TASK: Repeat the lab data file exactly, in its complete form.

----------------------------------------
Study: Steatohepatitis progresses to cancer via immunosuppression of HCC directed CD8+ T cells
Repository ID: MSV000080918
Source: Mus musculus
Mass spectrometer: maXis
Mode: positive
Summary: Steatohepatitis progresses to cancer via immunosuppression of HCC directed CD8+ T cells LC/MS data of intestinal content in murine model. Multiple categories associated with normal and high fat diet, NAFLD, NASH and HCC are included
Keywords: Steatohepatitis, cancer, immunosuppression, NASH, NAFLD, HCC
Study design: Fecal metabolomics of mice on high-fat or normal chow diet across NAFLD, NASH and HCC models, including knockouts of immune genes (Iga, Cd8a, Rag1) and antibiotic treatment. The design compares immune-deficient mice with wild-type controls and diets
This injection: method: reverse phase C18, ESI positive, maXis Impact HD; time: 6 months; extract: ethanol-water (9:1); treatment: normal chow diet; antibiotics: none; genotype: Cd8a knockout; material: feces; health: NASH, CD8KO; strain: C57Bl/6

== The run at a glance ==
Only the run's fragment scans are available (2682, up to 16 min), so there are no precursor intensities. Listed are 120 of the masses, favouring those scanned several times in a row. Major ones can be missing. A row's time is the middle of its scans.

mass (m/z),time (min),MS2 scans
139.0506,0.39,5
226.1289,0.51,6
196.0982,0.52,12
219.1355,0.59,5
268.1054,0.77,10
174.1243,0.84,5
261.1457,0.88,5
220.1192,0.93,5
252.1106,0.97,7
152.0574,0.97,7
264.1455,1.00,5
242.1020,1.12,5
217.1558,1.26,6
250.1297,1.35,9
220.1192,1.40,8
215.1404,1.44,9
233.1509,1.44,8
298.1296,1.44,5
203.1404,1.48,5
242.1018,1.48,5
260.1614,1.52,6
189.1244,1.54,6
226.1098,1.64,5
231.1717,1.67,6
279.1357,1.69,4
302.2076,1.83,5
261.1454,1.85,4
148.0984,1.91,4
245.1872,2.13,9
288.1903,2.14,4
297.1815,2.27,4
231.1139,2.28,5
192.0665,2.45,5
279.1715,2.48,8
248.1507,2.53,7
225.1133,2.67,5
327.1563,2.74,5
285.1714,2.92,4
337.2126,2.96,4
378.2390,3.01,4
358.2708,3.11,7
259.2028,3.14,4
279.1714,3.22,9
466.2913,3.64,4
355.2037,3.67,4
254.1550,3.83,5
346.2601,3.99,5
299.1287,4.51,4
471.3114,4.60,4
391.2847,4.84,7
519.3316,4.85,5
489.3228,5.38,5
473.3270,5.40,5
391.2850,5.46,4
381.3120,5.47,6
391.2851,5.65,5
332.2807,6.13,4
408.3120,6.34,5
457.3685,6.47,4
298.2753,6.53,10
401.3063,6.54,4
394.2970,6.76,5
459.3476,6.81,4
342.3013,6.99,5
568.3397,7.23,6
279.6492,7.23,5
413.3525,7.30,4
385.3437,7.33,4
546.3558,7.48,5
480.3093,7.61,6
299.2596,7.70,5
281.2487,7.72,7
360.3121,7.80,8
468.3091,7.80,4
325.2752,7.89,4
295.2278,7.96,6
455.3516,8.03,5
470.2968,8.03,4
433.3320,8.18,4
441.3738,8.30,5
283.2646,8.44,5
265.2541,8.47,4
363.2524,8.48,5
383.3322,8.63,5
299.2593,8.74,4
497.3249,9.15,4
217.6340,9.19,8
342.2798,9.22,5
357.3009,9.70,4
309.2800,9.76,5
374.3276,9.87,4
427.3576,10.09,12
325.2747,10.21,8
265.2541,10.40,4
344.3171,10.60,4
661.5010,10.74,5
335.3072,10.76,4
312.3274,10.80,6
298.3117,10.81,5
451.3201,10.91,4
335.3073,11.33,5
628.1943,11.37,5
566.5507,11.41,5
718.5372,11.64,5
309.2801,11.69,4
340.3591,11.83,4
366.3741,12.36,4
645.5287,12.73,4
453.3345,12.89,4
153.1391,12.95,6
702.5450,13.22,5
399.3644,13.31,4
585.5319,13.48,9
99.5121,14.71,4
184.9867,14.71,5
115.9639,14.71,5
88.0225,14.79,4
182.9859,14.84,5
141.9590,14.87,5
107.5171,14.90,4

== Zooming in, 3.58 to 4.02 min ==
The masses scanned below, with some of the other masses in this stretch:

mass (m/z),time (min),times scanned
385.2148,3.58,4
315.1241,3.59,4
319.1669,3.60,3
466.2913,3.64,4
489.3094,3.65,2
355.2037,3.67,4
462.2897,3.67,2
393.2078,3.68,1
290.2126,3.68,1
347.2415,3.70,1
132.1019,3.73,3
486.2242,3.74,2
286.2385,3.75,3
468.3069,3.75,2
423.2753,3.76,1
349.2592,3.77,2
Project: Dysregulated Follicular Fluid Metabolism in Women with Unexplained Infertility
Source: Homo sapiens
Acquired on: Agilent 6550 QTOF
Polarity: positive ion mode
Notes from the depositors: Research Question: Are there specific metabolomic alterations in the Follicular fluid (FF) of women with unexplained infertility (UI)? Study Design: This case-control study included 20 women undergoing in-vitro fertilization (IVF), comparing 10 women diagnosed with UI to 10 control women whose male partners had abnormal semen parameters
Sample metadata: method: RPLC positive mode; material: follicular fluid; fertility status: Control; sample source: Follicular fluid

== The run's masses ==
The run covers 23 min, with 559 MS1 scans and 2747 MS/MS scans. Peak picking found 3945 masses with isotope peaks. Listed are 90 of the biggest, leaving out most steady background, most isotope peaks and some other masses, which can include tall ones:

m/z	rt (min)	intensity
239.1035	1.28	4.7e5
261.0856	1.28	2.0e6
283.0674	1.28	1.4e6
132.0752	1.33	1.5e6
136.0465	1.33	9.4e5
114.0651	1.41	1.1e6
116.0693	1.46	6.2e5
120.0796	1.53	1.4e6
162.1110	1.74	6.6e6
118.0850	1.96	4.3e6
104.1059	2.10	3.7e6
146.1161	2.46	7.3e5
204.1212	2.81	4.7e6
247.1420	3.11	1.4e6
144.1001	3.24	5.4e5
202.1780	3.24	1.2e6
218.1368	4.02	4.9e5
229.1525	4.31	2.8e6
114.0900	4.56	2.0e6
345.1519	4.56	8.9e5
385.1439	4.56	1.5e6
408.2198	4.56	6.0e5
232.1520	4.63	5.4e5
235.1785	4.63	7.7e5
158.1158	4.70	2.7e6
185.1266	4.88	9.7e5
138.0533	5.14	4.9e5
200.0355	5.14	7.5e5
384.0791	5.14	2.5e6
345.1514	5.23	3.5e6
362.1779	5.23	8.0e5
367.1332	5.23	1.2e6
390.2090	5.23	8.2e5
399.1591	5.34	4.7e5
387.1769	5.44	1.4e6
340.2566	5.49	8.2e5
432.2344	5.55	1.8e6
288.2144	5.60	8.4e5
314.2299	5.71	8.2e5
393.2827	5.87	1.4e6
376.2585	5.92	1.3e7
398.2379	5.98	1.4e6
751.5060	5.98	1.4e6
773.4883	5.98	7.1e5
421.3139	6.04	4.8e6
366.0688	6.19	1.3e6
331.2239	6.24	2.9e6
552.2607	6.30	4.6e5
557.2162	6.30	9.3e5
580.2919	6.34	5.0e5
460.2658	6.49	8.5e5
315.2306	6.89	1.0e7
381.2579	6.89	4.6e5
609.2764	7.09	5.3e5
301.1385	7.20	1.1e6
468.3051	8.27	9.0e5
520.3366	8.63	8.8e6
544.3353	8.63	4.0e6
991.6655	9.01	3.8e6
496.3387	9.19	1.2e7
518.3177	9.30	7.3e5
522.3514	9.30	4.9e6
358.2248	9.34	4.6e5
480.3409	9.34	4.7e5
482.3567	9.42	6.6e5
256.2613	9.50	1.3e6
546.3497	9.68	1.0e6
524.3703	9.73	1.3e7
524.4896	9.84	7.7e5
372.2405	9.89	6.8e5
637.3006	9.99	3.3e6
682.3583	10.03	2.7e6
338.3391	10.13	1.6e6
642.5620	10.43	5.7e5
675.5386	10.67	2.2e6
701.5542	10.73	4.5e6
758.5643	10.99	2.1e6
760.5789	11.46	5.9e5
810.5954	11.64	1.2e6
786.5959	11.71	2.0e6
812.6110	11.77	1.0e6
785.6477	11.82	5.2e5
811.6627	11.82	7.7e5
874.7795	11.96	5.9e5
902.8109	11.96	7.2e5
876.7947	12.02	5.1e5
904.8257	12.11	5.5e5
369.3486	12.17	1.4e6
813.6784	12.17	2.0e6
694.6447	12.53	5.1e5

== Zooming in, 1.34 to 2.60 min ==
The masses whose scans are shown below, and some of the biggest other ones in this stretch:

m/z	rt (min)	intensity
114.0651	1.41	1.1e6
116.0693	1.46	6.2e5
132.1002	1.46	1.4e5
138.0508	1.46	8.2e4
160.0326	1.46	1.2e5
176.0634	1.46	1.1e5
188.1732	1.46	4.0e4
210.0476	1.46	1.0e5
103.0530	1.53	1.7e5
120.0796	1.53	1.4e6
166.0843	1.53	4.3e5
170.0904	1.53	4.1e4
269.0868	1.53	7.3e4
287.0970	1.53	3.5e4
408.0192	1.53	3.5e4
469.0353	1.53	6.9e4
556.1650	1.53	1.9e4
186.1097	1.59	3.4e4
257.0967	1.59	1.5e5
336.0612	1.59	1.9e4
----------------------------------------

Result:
Study: Steatohepatitis progresses to cancer via immunosuppression of HCC directed CD8+ T cells
Repository ID: MSV000080918
Source: Mus musculus
Mass spectrometer: maXis
Mode: positive
Summary: Steatohepatitis progresses to cancer via immunosuppression of HCC directed CD8+ T cells LC/MS data of intestinal content in murine model. Multiple categories associated with normal and high fat diet, NAFLD, NASH and HCC are included
Keywords: Steatohepatitis, cancer, immunosuppression, NASH, NAFLD, HCC
Study design: Fecal metabolomics of mice on high-fat or normal chow diet across NAFLD, NASH and HCC models, including knockouts of immune genes (Iga, Cd8a, Rag1) and antibiotic treatment. The design compares immune-deficient mice with wild-type controls and diets
This injection: method: reverse phase C18, ESI positive, maXis Impact HD; time: 6 months; extract: ethanol-water (9:1); treatment: normal chow diet; antibiotics: none; genotype: Cd8a knockout; material: feces; health: NASH, CD8KO; strain: C57Bl/6

== The run at a glance ==
Only the run's fragment scans are available (2682, up to 16 min), so there are no precursor intensities. Listed are 120 of the masses, favouring those scanned several times in a row. Major ones can be missing. A row's time is the middle of its scans.

mass (m/z),time (min),MS2 scans
139.0506,0.39,5
226.1289,0.51,6
196.0982,0.52,12
219.1355,0.59,5
268.1054,0.77,10
174.1243,0.84,5
261.1457,0.88,5
220.1192,0.93,5
252.1106,0.97,7
152.0574,0.97,7
264.1455,1.00,5
242.1020,1.12,5
217.1558,1.26,6
250.1297,1.35,9
220.1192,1.40,8
215.1404,1.44,9
233.1509,1.44,8
298.1296,1.44,5
203.1404,1.48,5
242.1018,1.48,5
260.1614,1.52,6
189.1244,1.54,6
226.1098,1.64,5
231.1717,1.67,6
279.1357,1.69,4
302.2076,1.83,5
261.1454,1.85,4
148.0984,1.91,4
245.1872,2.13,9
288.1903,2.14,4
297.1815,2.27,4
231.1139,2.28,5
192.0665,2.45,5
279.1715,2.48,8
248.1507,2.53,7
225.1133,2.67,5
327.1563,2.74,5
285.1714,2.92,4
337.2126,2.96,4
378.2390,3.01,4
358.2708,3.11,7
259.2028,3.14,4
279.1714,3.22,9
466.2913,3.64,4
355.2037,3.67,4
254.1550,3.83,5
346.2601,3.99,5
299.1287,4.51,4
471.3114,4.60,4
391.2847,4.84,7
519.3316,4.85,5
489.3228,5.38,5
473.3270,5.40,5
391.2850,5.46,4
381.3120,5.47,6
391.2851,5.65,5
332.2807,6.13,4
408.3120,6.34,5
457.3685,6.47,4
298.2753,6.53,10
401.3063,6.54,4
394.2970,6.76,5
459.3476,6.81,4
342.3013,6.99,5
568.3397,7.23,6
279.6492,7.23,5
413.3525,7.30,4
385.3437,7.33,4
546.3558,7.48,5
480.3093,7.61,6
299.2596,7.70,5
281.2487,7.72,7
360.3121,7.80,8
468.3091,7.80,4
325.2752,7.89,4
295.2278,7.96,6
455.3516,8.03,5
470.2968,8.03,4
433.3320,8.18,4
441.3738,8.30,5
283.2646,8.44,5
265.2541,8.47,4
363.2524,8.48,5
383.3322,8.63,5
299.2593,8.74,4
497.3249,9.15,4
217.6340,9.19,8
342.2798,9.22,5
357.3009,9.70,4
309.2800,9.76,5
374.3276,9.87,4
427.3576,10.09,12
325.2747,10.21,8
265.2541,10.40,4
344.3171,10.60,4
661.5010,10.74,5
335.3072,10.76,4
312.3274,10.80,6
298.3117,10.81,5
451.3201,10.91,4
335.3073,11.33,5
628.1943,11.37,5
566.5507,11.41,5
718.5372,11.64,5
309.2801,11.69,4
340.3591,11.83,4
366.3741,12.36,4
645.5287,12.73,4
453.3345,12.89,4
153.1391,12.95,6
702.5450,13.22,5
399.3644,13.31,4
585.5319,13.48,9
99.5121,14.71,4
184.9867,14.71,5
115.9639,14.71,5
88.0225,14.79,4
182.9859,14.84,5
141.9590,14.87,5
107.5171,14.90,4

== Zooming in, 3.58 to 4.02 min ==
The masses scanned below, with some of the other masses in this stretch:

mass (m/z),time (min),times scanned
385.2148,3.58,4
315.1241,3.59,4
319.1669,3.60,3
466.2913,3.64,4
489.3094,3.65,2
355.2037,3.67,4
462.2897,3.67,2
393.2078,3.68,1
290.2126,3.68,1
347.2415,3.70,1
132.1019,3.73,3
486.2242,3.74,2
286.2385,3.75,3
468.3069,3.75,2
423.2753,3.76,1
349.2592,3.77,2
Project: Dysregulated Follicular Fluid Metabolism in Women with Unexplained Infertility
Source: Homo sapiens
Acquired on: Agilent 6550 QTOF
Polarity: positive ion mode
Notes from the depositors: Research Question: Are there specific metabolomic alterations in the Follicular fluid (FF) of women with unexplained infertility (UI)? Study Design: This case-control study included 20 women undergoing in-vitro fertilization (IVF), comparing 10 women diagnosed with UI to 10 control women whose male partners had abnormal semen parameters
Sample metadata: method: RPLC positive mode; material: follicular fluid; fertility status: Control; sample source: Follicular fluid

== The run's masses ==
The run covers 23 min, with 559 MS1 scans and 2747 MS/MS scans. Peak picking found 3945 masses with isotope peaks. Listed are 90 of the biggest, leaving out most steady background, most isotope peaks and some other masses, which can include tall ones:

m/z	rt (min)	intensity
239.1035	1.28	4.7e5
261.0856	1.28	2.0e6
283.0674	1.28	1.4e6
132.0752	1.33	1.5e6
136.0465	1.33	9.4e5
114.0651	1.41	1.1e6
116.0693	1.46	6.2e5
120.0796	1.53	1.4e6
162.1110	1.74	6.6e6
118.0850	1.96	4.3e6
104.1059	2.10	3.7e6
146.1161	2.46	7.3e5
204.1212	2.81	4.7e6
247.1420	3.11	1.4e6
144.1001	3.24	5.4e5
202.1780	3.24	1.2e6
218.1368	4.02	4.9e5
229.1525	4.31	2.8e6
114.0900	4.56	2.0e6
345.1519	4.56	8.9e5
385.1439	4.56	1.5e6
408.2198	4.56	6.0e5
232.1520	4.63	5.4e5
235.1785	4.63	7.7e5
158.1158	4.70	2.7e6
185.1266	4.88	9.7e5
138.0533	5.14	4.9e5
200.0355	5.14	7.5e5
384.0791	5.14	2.5e6
345.1514	5.23	3.5e6
362.1779	5.23	8.0e5
367.1332	5.23	1.2e6
390.2090	5.23	8.2e5
399.1591	5.34	4.7e5
387.1769	5.44	1.4e6
340.2566	5.49	8.2e5
432.2344	5.55	1.8e6
288.2144	5.60	8.4e5
314.2299	5.71	8.2e5
393.2827	5.87	1.4e6
376.2585	5.92	1.3e7
398.2379	5.98	1.4e6
751.5060	5.98	1.4e6
773.4883	5.98	7.1e5
421.3139	6.04	4.8e6
366.0688	6.19	1.3e6
331.2239	6.24	2.9e6
552.2607	6.30	4.6e5
557.2162	6.30	9.3e5
580.2919	6.34	5.0e5
460.2658	6.49	8.5e5
315.2306	6.89	1.0e7
381.2579	6.89	4.6e5
609.2764	7.09	5.3e5
301.1385	7.20	1.1e6
468.3051	8.27	9.0e5
520.3366	8.63	8.8e6
544.3353	8.63	4.0e6
991.6655	9.01	3.8e6
496.3387	9.19	1.2e7
518.3177	9.30	7.3e5
522.3514	9.30	4.9e6
358.2248	9.34	4.6e5
480.3409	9.34	4.7e5
482.3567	9.42	6.6e5
256.2613	9.50	1.3e6
546.3497	9.68	1.0e6
524.3703	9.73	1.3e7
524.4896	9.84	7.7e5
372.2405	9.89	6.8e5
637.3006	9.99	3.3e6
682.3583	10.03	2.7e6
338.3391	10.13	1.6e6
642.5620	10.43	5.7e5
675.5386	10.67	2.2e6
701.5542	10.73	4.5e6
758.5643	10.99	2.1e6
760.5789	11.46	5.9e5
810.5954	11.64	1.2e6
786.5959	11.71	2.0e6
812.6110	11.77	1.0e6
785.6477	11.82	5.2e5
811.6627	11.82	7.7e5
874.7795	11.96	5.9e5
902.8109	11.96	7.2e5
876.7947	12.02	5.1e5
904.8257	12.11	5.5e5
369.3486	12.17	1.4e6
813.6784	12.17	2.0e6
694.6447	12.53	5.1e5

== Zooming in, 1.34 to 2.60 min ==
The masses whose scans are shown below, and some of the biggest other ones in this stretch:

m/z	rt (min)	intensity
114.0651	1.41	1.1e6
116.0693	1.46	6.2e5
132.1002	1.46	1.4e5
138.0508	1.46	8.2e4
160.0326	1.46	1.2e5
176.0634	1.46	1.1e5
188.1732	1.46	4.0e4
210.0476	1.46	1.0e5
103.0530	1.53	1.7e5
120.0796	1.53	1.4e6
166.0843	1.53	4.3e5
170.0904	1.53	4.1e4
269.0868	1.53	7.3e4
287.0970	1.53	3.5e4
408.0192	1.53	3.5e4
469.0353	1.53	6.9e4
556.1650	1.53	1.9e4
186.1097	1.59	3.4e4
257.0967	1.59	1.5e5
336.0612	1.59	1.9e4